Work-related stress can sometimes feel unavoidable. Employees may experience busy days, weeks or seasons that leave them feeling frazzled. Feeling some occasional stress is normal, especially when facing an impending deadline or important project. It becomes an issue, however, when that stress is chronic. A 2021 report from Indeed found that employee burnout is on the rise for employees of all ages. 52% of responders are feeling burned out. Two-thirds (67%) of workers stated they believe that burnout has worsened during the pandemic.
These numbers are hard for employers to ignore. Burnout takes a toll on employee’s mental and physical health which understandably bleeds into their professional lives. According to the American Institute of Stress, job stress costs companies in the U.S. over $300 billion annually. Organizations with burned-out staff experience low productivity, lost working days, lower profits, reduced talent, and high turnover. One of the first steps to managing employee burnout, is being able to identify some of the hallmark signs.
Warning signs of employee burnout
First, it is important to note that burnout does not happen overnight. Stress compounds and leads to burnout over time. Employees may still be engaged at work and exhibiting one or two of the following signs. When the stress becomes unmanageable, more of these signs may become apparent.
- Regularly arriving late
- Reduced goals, and aspirations
- Increased apathy
- Relationship difficulties with coworkers
- Poor treatment of others
- Increased mistakes or accidents
- Difficult and uncooperative behavior
Tips to prevent employee burnout
Set clear, realistic goals
When employees are unclear about expectations at work, they can feel lost and unmotivated. Coupling this with an unsurmountable workload and you have a recipe for burnout. Employers need to ensure that performance goals are communicated clearly to each employee and reassessed occasionally to ensure that they are appropriate. A helpful practice is to meet with employees and ask them to describe what their top priorities are. This is a great way to gauge whether everyone is on the same page, and pivot goals as needed.
Human beings are social creatures who thrive on interaction and connection. Employers have the unique opportunity to foster these connections. Whether it is in the office, or remotely, employers should encourage team members to come together. This can be as simple as adding a weekly team catch-up to the schedule or planning an afterhours get together.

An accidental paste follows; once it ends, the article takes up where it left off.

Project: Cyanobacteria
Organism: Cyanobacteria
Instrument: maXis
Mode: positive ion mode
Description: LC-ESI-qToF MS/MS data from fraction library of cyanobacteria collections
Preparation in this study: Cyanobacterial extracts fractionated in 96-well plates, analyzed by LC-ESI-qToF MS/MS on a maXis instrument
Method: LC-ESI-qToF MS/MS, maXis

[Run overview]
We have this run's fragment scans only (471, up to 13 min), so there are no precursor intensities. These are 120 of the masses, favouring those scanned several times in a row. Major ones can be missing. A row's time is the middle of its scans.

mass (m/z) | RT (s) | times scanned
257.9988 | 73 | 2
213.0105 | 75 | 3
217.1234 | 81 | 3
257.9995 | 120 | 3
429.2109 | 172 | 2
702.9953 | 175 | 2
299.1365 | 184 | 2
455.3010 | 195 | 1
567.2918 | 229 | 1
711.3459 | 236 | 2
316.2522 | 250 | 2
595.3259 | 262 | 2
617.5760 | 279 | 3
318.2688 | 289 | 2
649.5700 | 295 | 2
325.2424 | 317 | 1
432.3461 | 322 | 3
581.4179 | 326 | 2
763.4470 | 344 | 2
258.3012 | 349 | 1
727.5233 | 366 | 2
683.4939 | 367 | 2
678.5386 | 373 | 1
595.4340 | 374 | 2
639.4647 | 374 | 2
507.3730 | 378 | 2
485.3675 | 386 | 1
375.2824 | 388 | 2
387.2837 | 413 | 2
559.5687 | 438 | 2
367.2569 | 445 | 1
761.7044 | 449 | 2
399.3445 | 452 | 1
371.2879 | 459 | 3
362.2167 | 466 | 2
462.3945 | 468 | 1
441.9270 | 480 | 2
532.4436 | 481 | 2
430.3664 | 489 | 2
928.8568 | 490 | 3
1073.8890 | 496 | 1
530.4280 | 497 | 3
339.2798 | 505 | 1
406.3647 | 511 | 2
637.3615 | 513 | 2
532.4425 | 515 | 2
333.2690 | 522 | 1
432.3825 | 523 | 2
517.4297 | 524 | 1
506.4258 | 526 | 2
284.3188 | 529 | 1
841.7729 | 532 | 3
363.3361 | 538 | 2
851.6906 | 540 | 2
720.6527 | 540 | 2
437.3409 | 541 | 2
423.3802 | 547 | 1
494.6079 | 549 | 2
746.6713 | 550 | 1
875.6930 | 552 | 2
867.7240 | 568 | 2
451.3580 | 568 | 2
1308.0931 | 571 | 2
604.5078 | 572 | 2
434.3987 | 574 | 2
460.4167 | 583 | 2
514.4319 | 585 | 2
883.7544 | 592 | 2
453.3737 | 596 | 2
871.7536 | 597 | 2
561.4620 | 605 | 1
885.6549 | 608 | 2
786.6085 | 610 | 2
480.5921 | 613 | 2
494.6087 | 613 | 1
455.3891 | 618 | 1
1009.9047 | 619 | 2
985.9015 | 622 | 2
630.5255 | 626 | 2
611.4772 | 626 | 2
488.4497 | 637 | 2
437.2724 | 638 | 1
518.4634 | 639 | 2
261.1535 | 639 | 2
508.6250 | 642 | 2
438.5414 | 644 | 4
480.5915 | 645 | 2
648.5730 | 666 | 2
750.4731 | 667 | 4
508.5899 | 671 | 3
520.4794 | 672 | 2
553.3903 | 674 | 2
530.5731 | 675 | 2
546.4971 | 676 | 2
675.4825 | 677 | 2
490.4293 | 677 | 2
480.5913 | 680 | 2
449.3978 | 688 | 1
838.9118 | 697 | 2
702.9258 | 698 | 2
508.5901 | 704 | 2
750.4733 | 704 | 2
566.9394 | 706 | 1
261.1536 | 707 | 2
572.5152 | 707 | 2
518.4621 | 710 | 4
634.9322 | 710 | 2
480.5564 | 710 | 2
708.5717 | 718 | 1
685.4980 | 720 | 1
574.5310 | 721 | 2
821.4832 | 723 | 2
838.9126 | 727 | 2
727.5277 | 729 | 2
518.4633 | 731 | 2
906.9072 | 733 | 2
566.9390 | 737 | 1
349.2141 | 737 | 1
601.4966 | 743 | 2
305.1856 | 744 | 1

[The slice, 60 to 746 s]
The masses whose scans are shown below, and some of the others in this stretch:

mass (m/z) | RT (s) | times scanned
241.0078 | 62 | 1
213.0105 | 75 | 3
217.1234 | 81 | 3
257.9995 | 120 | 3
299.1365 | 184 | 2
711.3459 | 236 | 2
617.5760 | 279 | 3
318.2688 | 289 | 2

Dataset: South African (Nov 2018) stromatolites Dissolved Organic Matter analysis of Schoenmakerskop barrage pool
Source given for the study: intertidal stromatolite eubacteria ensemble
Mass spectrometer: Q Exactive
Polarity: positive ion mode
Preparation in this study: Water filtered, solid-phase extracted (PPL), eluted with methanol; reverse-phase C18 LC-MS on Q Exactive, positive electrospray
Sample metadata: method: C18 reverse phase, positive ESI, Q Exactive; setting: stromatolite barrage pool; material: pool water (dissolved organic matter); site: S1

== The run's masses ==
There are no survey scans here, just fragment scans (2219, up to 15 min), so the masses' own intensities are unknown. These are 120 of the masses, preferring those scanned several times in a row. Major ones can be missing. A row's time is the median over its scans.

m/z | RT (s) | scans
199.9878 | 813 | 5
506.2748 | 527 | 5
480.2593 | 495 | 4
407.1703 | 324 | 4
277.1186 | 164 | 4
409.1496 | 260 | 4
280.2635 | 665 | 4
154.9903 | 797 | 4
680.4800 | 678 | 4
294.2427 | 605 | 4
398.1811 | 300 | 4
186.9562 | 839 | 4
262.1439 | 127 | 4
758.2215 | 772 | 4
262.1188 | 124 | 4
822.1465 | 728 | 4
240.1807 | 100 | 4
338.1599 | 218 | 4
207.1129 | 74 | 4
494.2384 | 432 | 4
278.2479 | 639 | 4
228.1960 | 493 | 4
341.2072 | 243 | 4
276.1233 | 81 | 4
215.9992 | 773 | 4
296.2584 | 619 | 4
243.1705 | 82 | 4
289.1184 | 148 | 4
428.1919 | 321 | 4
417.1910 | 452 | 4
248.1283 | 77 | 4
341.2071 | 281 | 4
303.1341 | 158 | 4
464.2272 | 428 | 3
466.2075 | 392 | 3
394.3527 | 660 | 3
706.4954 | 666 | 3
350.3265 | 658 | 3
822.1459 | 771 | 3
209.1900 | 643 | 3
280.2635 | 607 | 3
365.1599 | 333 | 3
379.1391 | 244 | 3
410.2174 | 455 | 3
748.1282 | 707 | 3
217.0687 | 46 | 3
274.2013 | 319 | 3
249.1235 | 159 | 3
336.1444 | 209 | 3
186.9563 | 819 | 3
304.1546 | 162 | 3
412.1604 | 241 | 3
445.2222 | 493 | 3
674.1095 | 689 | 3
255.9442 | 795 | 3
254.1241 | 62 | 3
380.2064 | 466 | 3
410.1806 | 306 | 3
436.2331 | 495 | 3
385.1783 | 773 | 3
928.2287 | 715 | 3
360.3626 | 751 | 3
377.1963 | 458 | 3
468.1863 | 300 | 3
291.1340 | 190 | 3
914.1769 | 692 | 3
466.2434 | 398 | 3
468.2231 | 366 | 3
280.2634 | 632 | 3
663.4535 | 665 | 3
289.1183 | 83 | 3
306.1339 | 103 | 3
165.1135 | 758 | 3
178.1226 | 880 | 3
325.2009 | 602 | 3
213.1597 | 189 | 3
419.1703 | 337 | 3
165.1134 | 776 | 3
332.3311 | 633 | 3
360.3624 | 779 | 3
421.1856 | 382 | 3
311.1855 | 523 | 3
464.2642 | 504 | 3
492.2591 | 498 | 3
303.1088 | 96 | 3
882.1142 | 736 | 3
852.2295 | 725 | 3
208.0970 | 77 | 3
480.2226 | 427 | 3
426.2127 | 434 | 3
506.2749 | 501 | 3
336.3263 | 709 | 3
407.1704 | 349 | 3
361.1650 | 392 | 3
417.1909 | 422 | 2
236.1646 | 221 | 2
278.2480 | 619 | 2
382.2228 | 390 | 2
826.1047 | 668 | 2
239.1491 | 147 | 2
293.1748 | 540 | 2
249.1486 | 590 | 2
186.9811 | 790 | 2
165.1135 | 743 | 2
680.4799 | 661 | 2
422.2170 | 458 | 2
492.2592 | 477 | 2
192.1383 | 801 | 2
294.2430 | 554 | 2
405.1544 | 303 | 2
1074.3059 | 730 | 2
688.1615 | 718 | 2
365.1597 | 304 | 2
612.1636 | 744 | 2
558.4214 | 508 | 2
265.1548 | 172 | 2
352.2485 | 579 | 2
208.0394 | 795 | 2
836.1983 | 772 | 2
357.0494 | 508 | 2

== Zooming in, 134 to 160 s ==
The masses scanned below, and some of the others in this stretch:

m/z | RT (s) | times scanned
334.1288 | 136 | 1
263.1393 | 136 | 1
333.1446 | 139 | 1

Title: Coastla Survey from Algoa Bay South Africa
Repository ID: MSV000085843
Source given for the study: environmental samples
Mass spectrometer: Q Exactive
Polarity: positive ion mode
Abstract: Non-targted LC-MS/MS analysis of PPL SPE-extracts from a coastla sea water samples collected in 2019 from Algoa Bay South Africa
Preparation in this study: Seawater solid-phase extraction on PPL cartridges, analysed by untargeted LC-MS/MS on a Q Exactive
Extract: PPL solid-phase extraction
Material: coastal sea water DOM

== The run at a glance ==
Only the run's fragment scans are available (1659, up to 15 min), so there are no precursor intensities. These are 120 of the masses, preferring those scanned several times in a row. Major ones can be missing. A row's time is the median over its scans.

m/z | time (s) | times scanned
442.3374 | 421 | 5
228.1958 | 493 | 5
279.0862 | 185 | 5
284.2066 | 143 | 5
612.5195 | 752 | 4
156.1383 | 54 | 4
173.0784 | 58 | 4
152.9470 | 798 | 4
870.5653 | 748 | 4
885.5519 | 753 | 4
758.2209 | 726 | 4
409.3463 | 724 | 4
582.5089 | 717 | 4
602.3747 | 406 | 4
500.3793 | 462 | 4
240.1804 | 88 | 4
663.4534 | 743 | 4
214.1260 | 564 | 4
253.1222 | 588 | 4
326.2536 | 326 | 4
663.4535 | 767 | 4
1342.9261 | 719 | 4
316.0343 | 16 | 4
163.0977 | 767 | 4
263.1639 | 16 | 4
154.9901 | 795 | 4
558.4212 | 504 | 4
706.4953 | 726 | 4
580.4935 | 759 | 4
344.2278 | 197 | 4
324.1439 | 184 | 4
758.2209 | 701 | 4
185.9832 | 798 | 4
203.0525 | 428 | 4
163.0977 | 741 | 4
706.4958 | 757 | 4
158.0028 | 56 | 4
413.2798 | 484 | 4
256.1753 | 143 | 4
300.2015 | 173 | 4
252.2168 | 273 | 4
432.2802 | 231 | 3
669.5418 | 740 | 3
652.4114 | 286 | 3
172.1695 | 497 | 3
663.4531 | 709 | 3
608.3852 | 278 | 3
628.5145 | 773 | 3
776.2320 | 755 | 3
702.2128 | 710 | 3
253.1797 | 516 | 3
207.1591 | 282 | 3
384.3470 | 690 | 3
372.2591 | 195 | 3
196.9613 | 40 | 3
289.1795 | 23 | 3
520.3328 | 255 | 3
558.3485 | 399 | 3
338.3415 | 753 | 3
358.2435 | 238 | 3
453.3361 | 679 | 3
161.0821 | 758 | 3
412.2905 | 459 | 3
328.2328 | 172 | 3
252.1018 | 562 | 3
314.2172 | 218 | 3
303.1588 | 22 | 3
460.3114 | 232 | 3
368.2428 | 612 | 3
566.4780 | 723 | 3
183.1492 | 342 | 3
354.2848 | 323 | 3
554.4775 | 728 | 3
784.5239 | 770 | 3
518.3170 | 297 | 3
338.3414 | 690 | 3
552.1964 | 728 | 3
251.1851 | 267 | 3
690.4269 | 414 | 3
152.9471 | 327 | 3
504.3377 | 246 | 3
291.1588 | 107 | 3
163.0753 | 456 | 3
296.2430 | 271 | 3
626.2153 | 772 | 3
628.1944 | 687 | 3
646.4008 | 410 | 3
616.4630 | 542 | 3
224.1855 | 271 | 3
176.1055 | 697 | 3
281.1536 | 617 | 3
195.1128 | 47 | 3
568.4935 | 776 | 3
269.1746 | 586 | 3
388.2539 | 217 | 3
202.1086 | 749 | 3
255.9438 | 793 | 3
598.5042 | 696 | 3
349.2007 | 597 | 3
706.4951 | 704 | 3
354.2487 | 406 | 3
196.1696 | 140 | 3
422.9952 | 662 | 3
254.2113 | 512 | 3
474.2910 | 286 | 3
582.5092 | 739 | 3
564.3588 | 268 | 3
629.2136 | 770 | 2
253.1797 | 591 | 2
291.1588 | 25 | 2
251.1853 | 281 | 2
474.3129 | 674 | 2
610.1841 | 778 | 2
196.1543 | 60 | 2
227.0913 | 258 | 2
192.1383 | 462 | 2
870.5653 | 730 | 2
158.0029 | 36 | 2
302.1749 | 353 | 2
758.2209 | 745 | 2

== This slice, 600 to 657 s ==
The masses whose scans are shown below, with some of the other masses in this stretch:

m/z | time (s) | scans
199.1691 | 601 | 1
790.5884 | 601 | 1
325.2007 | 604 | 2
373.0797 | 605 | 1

Promote work/life balance
Employees are not machines and cannot be expected to be available constantly. For many people, this has become increasingly difficult as jobs have become more remote. Technology makes it easy to stay connected to work, even after the office closes. Employers should refrain from reaching out to employees outside of work hours barring an emergency. Providing flexible work schedules is a wonderful benefit for employees as well. Allowing flexible hours, or even shorter work weeks, can give employees the opportunity to handle outside responsibilities without having to stress about timing.
Additionally, employers should also model work/life balance to others in their organization. This could be things like shutting down the office early before a holiday to prioritize family time, actively promoting time off and “un-plugging” from work during off-hours. When employees witness buy-in from employers and those in management positions, they can feel more comfortable participating in those activities as well.
Knowing that your daily tasks add something to the bigger picture can be encouraging for many employees. This can help provide an emotional connection to an employee’s work. Employers should be transparent about the organization’s mission and describe how each employee’s position plays a role in those initiatives. This helps employees take ownership, and pride in their job.
One of the silver linings coming out of the COVID-19 pandemic, has been the de-stigmatization of mental health. It seems like more and more, people are willing to discuss their needs and seek out support and treatment. Organizations can take an active role in starting these conversations in the workplace and play a part in helping employees address stress and their overall well-being. Burn out is not only a personal issue, but also an organizational one. Employers are responsible for building a successful and healthy foundation for their team.